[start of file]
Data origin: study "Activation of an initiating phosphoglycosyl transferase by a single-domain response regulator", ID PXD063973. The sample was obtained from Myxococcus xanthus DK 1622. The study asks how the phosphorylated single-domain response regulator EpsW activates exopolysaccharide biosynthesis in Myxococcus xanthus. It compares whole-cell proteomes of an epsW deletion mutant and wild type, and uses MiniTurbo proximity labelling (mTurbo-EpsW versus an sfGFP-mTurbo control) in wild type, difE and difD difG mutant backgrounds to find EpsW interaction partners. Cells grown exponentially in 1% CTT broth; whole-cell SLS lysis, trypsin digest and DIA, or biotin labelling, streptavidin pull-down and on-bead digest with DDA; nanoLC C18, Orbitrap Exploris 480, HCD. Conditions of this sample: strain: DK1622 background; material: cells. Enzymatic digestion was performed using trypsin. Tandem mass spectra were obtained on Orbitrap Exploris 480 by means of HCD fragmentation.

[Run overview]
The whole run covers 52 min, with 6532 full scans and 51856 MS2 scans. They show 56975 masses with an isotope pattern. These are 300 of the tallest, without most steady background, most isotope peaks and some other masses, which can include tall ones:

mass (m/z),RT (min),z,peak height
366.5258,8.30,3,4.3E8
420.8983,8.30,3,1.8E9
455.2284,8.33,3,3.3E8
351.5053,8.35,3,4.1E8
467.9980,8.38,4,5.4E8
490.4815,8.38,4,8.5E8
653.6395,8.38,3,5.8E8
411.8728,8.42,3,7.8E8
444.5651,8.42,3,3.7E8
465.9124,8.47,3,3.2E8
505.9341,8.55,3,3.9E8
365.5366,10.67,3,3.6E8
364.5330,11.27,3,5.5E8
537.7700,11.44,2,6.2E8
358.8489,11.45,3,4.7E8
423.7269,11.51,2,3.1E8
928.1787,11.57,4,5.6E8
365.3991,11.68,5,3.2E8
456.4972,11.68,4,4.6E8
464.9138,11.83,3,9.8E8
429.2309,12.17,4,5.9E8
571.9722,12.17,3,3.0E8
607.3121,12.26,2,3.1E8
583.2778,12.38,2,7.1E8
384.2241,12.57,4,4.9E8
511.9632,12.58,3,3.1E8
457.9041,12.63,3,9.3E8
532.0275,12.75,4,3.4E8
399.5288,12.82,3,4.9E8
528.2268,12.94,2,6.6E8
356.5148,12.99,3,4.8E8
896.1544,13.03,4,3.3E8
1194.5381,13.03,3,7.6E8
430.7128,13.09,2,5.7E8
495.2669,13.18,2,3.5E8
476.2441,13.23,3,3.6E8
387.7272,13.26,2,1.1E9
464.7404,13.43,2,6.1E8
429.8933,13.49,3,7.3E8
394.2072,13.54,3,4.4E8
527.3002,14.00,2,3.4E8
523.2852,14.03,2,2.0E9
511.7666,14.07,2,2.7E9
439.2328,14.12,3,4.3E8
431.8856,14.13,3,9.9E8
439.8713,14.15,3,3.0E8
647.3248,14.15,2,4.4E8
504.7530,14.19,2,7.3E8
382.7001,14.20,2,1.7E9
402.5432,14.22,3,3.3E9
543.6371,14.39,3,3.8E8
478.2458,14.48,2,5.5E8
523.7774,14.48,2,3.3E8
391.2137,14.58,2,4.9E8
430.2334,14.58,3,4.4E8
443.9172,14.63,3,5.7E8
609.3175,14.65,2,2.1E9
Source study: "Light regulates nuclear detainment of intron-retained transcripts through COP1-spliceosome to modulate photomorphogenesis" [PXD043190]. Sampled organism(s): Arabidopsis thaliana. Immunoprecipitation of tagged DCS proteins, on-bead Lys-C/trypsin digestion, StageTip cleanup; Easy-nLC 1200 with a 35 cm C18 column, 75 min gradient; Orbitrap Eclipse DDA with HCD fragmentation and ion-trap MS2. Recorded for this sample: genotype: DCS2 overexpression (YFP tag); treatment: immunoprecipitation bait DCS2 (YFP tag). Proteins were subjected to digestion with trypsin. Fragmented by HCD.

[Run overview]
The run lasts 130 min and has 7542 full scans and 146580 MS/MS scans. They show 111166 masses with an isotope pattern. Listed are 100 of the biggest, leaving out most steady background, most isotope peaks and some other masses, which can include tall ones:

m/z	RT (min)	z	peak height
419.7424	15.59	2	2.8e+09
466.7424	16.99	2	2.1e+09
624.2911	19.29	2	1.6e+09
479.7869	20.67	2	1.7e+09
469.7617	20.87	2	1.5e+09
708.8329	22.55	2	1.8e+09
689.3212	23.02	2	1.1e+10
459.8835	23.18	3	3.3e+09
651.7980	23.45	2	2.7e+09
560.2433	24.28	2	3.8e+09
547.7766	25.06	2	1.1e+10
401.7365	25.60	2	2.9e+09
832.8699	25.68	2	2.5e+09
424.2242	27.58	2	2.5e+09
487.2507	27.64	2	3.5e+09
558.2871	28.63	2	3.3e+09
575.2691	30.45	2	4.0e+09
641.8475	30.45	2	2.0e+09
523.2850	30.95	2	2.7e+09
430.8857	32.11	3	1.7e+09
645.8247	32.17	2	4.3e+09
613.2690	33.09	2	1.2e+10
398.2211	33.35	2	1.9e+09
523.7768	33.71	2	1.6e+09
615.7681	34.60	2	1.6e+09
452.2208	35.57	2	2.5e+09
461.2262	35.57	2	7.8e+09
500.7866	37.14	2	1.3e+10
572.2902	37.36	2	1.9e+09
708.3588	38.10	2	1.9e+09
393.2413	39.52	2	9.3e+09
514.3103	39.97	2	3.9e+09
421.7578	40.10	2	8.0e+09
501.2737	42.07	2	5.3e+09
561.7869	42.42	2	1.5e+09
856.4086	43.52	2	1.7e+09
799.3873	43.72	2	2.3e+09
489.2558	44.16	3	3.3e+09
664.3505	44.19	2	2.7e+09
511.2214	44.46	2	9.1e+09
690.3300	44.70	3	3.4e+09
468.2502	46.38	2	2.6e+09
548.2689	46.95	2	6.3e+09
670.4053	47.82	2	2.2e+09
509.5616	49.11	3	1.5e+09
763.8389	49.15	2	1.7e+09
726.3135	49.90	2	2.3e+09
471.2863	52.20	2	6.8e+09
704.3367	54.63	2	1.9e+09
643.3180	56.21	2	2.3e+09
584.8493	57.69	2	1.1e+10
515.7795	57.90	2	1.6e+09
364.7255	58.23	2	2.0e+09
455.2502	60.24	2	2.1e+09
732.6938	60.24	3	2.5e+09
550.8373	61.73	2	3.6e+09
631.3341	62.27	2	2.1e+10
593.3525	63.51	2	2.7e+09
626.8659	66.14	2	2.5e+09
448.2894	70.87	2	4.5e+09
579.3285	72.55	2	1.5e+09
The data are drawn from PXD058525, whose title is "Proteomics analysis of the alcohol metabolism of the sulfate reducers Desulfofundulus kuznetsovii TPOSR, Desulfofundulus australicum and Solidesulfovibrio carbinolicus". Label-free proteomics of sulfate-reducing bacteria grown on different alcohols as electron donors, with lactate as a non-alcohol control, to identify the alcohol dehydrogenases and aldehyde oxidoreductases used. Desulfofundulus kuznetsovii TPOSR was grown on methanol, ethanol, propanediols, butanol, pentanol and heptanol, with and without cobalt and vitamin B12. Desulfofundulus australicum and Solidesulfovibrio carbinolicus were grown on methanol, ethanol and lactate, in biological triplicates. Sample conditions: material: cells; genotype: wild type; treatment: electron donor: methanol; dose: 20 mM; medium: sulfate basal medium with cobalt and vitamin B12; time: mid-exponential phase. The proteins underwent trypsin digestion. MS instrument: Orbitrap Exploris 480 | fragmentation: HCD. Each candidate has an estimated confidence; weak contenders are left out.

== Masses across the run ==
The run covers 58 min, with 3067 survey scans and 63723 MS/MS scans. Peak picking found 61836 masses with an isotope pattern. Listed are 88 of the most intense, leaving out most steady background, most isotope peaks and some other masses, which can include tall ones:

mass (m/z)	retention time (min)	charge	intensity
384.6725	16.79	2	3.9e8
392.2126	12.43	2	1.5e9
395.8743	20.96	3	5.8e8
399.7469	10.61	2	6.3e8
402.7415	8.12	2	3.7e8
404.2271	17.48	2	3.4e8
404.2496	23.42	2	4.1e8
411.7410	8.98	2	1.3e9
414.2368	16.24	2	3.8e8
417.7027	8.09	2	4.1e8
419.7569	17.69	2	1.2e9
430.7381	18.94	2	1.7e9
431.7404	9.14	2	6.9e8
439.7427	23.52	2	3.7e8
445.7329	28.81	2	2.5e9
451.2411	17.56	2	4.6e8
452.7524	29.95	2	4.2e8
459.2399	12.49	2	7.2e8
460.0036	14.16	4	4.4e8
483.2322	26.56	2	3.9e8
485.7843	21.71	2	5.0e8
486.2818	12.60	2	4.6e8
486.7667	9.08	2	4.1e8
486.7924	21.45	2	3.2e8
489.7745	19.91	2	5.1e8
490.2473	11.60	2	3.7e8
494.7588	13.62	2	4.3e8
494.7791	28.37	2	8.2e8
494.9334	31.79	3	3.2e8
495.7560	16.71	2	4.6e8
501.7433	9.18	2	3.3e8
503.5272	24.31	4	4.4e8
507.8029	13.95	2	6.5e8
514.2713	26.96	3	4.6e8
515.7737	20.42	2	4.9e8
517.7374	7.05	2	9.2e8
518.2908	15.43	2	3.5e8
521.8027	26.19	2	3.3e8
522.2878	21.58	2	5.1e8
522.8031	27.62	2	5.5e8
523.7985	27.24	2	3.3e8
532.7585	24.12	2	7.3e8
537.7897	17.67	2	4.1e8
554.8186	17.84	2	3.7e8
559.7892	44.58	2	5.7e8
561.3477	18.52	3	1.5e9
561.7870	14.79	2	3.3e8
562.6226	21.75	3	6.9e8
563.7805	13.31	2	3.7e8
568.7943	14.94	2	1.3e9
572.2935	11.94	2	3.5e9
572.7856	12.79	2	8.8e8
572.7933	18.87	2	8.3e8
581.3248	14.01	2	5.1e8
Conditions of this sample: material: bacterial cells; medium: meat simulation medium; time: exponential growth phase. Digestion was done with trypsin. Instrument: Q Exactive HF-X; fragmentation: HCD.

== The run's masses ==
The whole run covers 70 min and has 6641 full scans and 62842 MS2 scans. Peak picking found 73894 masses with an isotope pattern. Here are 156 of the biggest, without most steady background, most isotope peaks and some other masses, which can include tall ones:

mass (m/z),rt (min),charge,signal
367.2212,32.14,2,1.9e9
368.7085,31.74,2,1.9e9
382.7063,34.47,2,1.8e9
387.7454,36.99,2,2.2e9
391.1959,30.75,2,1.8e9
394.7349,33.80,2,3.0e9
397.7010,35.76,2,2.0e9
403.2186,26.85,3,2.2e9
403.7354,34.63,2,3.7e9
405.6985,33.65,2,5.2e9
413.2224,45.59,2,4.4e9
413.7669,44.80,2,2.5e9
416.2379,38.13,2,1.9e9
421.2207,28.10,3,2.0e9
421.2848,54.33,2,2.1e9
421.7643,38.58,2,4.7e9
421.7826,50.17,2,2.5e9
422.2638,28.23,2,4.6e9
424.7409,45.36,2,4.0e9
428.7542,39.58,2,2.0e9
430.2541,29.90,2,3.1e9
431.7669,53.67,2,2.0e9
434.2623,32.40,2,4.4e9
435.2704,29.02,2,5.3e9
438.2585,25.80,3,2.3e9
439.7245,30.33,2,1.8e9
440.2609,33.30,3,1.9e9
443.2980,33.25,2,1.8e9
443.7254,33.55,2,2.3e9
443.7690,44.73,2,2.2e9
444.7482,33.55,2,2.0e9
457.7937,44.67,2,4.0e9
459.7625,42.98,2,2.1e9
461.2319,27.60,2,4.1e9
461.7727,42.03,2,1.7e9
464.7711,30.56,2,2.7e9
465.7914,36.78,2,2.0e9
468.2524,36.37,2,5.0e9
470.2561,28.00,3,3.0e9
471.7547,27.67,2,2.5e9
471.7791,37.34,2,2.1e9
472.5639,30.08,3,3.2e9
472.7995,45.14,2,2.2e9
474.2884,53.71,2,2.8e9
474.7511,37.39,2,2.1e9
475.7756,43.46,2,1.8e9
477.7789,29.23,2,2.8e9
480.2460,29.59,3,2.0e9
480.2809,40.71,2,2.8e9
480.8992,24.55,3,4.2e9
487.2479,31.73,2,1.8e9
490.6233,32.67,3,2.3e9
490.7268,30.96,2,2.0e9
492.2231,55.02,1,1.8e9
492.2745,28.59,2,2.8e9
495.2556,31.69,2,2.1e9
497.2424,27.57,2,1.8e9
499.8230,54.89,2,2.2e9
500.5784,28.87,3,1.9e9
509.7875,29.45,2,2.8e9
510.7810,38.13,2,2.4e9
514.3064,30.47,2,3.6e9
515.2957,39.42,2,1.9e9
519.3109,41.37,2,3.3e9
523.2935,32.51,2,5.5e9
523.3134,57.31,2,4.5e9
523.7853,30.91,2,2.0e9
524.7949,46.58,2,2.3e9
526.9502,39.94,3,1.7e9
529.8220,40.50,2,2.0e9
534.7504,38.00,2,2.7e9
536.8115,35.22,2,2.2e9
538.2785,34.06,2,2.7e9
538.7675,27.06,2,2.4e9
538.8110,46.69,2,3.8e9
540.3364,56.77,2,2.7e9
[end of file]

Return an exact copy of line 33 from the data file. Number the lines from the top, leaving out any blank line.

399.5288,12.82,3,4.9E8